Ancient jewellery made of painted human jawbone found

During archaeological works at an ancient residential complex at the site of Dainzú-Macuilxóchitl in the Oaxaca Valley (southern Mexico) unique artefacts were discovered. Painted human mandibles were found that may have been worn like necklace pendants. They date back ca. 1300 years.

Construction of new subway line uncover Roman buildings

The remains of a second century imperial barracks were found nine metres below street level in November, when construction began on Amba Aradam-Ipponio station on the city’s new metro Line C. The 1,753 square-metre ruin contains some 39 rooms, many of which contain original mosaics and frescoes.

Ancient treasure found as cargo in ancient Cesarea's harbor

Divers discovered in the port of ancient Caesarea (modern Israel) a cargo of a merchant ship that sank there during the Late Roman period, about 1,600 years ago. Archaeologists from the Israel Antiquities Authority conducted research at the site and found numerous objects such as iron anchors, remains of wooden anchors and items that were used in the construction and running of the sailing vessel.

A virtual museum of a prehistoric fort

The prehistoric fort in Chodlik (lubelskie voivodeship) in eastern Poland received its virtual museum after the archaeologists created multimedia platform for the broad audience. The project has been undertaken by the Scientific Society of Polish Archaeologists in co-operation with the Museum Nadwiślańskie in Kazimierz Dolny and the local government of Karczmiska municipality.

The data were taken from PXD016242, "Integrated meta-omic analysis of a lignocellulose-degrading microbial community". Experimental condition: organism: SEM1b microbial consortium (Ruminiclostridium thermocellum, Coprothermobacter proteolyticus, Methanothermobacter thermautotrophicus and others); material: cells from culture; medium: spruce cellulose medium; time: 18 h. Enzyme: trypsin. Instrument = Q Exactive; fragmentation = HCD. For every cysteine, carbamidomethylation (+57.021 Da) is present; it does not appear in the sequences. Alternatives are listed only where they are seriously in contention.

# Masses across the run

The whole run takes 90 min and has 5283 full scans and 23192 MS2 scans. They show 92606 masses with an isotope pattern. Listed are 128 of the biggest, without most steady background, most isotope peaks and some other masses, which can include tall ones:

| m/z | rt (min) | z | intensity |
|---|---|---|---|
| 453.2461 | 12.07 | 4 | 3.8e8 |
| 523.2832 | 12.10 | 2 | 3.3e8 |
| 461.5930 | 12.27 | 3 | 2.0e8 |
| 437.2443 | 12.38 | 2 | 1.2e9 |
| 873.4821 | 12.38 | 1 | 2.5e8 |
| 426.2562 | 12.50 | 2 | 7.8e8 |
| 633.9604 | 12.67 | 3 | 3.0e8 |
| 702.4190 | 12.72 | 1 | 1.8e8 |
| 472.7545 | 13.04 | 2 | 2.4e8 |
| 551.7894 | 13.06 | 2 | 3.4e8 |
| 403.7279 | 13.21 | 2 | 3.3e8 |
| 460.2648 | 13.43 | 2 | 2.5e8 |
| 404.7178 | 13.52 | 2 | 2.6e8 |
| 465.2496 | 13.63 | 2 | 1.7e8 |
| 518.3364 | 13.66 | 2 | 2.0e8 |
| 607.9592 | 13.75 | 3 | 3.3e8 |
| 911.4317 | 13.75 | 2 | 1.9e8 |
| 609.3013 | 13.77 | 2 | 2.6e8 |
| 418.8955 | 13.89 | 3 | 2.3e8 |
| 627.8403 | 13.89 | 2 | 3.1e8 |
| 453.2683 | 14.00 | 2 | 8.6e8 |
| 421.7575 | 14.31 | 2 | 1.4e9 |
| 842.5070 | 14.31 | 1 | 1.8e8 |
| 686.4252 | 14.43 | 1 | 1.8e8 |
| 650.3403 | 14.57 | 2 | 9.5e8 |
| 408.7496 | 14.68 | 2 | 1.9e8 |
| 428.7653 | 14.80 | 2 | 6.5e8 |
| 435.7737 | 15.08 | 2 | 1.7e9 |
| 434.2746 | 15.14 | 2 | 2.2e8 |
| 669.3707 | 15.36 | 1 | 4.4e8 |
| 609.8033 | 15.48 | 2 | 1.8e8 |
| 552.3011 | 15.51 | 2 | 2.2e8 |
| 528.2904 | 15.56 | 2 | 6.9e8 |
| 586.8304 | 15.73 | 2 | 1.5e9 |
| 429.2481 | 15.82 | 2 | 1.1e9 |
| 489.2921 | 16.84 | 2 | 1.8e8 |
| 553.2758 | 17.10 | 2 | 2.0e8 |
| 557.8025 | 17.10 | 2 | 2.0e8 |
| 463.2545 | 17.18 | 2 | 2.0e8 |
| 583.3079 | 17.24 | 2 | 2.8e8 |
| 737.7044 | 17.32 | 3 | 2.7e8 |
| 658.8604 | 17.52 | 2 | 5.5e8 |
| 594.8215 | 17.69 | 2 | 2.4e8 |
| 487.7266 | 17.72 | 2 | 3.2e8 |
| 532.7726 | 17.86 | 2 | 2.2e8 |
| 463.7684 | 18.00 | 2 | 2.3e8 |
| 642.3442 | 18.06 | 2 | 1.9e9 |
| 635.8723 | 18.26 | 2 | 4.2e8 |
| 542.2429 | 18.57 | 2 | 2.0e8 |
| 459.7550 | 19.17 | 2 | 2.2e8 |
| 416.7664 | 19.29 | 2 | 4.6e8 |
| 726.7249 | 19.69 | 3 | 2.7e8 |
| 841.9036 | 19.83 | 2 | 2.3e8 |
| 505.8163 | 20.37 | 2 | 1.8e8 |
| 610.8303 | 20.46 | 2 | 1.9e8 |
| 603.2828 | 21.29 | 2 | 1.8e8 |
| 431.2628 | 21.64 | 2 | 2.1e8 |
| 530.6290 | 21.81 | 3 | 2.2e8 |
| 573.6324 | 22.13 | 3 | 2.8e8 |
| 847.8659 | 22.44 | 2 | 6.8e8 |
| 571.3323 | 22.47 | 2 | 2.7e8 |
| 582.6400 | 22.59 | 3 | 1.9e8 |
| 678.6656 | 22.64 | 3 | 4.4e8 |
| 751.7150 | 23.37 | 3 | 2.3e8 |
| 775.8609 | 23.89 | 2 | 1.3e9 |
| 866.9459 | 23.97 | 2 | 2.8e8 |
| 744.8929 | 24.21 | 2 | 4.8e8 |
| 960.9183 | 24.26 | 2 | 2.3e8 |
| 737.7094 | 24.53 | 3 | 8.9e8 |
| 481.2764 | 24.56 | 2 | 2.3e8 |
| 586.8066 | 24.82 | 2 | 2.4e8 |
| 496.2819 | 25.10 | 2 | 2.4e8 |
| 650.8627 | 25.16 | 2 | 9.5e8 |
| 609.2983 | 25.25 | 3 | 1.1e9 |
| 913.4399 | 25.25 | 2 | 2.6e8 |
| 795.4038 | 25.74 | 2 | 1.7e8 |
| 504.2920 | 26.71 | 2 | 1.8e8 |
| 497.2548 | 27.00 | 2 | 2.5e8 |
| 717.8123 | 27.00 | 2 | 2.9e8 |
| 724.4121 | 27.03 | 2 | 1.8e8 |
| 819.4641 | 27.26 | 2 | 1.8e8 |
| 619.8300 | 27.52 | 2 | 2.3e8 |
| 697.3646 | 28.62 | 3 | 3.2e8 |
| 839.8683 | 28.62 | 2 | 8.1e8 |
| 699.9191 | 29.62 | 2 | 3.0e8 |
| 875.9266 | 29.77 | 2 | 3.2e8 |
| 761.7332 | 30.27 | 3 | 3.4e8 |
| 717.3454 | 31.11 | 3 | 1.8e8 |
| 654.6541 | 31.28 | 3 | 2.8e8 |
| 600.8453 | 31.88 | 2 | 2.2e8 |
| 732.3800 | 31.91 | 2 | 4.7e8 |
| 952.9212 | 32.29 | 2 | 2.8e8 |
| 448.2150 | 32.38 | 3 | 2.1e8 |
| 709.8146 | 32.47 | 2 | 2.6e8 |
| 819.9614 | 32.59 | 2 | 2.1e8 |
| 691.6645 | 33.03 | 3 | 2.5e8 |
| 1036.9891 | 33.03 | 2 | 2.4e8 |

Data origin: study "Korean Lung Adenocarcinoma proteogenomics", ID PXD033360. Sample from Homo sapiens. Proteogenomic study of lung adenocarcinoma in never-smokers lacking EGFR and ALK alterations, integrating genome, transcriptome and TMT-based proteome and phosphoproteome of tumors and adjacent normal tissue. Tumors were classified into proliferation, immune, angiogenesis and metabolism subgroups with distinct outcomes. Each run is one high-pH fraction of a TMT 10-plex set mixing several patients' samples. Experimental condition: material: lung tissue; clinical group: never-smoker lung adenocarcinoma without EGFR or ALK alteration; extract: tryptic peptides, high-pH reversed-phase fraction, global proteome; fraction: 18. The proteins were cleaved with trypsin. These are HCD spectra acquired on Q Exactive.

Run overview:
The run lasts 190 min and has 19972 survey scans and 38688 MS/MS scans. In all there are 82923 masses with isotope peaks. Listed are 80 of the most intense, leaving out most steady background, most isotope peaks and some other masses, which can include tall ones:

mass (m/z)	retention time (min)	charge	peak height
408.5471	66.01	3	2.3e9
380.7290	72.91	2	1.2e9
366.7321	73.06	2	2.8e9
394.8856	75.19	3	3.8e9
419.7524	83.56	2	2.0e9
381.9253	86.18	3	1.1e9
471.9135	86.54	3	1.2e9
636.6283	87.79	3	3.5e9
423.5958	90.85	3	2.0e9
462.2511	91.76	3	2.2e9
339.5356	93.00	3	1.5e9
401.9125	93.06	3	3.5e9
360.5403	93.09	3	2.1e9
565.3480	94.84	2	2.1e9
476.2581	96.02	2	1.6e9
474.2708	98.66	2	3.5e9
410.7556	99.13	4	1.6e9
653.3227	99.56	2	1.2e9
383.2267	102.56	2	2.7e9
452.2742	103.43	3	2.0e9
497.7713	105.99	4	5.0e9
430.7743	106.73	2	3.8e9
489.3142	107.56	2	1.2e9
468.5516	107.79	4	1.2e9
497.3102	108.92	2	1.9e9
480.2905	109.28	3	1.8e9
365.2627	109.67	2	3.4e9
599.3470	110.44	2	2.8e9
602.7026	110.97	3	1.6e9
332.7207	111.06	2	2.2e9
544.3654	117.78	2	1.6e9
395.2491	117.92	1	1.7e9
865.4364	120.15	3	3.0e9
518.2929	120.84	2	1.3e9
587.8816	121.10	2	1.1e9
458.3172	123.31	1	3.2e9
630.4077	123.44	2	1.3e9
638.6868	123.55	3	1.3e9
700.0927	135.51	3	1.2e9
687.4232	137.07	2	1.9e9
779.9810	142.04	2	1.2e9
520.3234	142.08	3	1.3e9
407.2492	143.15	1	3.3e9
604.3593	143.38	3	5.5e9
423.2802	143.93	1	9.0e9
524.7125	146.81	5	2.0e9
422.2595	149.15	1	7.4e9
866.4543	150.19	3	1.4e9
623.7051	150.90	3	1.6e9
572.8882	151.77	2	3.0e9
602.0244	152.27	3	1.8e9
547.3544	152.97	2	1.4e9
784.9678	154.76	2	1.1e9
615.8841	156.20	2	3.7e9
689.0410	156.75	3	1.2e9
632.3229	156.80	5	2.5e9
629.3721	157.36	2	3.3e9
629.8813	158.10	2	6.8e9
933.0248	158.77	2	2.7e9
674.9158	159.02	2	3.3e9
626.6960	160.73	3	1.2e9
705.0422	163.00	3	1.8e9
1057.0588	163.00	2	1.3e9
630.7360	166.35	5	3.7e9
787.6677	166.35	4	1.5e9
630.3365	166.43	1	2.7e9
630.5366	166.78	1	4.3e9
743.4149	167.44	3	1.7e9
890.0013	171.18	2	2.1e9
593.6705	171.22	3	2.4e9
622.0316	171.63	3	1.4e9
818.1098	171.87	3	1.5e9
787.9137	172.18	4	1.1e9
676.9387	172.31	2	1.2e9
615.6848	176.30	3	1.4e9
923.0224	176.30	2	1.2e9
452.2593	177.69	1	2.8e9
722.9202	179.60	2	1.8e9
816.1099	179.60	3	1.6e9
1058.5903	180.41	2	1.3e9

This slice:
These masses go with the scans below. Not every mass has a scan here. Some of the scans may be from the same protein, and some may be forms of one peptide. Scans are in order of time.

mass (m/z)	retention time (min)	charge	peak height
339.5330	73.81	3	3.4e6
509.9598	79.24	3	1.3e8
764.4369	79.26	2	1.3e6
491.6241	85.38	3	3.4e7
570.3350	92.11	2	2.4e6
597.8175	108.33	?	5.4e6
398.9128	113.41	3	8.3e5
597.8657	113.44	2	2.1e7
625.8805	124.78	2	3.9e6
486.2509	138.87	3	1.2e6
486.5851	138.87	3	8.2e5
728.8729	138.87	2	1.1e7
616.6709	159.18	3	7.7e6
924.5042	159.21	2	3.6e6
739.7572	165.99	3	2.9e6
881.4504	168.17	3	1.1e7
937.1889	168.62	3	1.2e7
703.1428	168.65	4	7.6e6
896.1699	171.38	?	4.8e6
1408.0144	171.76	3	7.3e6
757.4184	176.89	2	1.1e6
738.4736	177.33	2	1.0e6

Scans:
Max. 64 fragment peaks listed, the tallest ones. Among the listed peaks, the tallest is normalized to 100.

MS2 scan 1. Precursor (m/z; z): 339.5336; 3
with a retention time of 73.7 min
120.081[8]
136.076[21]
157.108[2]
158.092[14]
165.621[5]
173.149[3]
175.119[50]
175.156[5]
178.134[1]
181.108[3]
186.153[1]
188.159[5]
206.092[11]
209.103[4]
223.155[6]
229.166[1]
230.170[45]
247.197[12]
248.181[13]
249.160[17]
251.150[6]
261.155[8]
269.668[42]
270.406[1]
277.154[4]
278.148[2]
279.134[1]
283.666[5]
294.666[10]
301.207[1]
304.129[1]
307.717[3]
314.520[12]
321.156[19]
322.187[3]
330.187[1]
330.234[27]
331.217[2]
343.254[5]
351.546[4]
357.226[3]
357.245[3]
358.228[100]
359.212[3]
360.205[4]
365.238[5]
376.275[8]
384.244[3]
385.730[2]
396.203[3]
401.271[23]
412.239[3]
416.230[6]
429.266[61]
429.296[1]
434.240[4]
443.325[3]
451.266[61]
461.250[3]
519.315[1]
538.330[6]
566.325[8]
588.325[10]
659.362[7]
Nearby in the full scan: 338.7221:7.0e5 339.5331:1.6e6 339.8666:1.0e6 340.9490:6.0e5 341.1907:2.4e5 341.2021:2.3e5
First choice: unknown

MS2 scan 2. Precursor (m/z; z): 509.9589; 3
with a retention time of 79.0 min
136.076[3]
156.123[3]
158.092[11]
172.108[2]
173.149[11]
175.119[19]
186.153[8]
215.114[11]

Tiny Egyptian coffin reveals a mummified foetus

Computer Tomography analysis of a coffin excavated at Giza in 1907 by the British School of Archaeology revealed the youngest ever example of a mummified human foetus from Ancient Egypt. According to the Fitzwilliam Museum in Cambridge the pregnancy lasted for 16 to 18 weeks.

Ancient air conditioning found in Kuwait

An interior cooling system of a house, dated to 7th-9th century has been found by Slovak archaeologists during excavations at the al-Kusur settlement on the Failaka Island in the Persian Gulf (Kuwait). Archaeologists from the Archaeological Instituteof the Slovak Academy of Sciences studied and documented the largest inhabitable settlement building at the site.

Stone tablet reveals 2000-year-old racing rules

A 2,000-year-old tablet was uncovered in the Beyşehir district of the Central Anatolian province of Konya (Turkey).  Being part of the Lukuyanus Monument, the tablet was apparently built to honour a jockey named Lukuyanus, who died at an early age in the Pisidian era. The discovery was made on the site of an ancient hippodrome.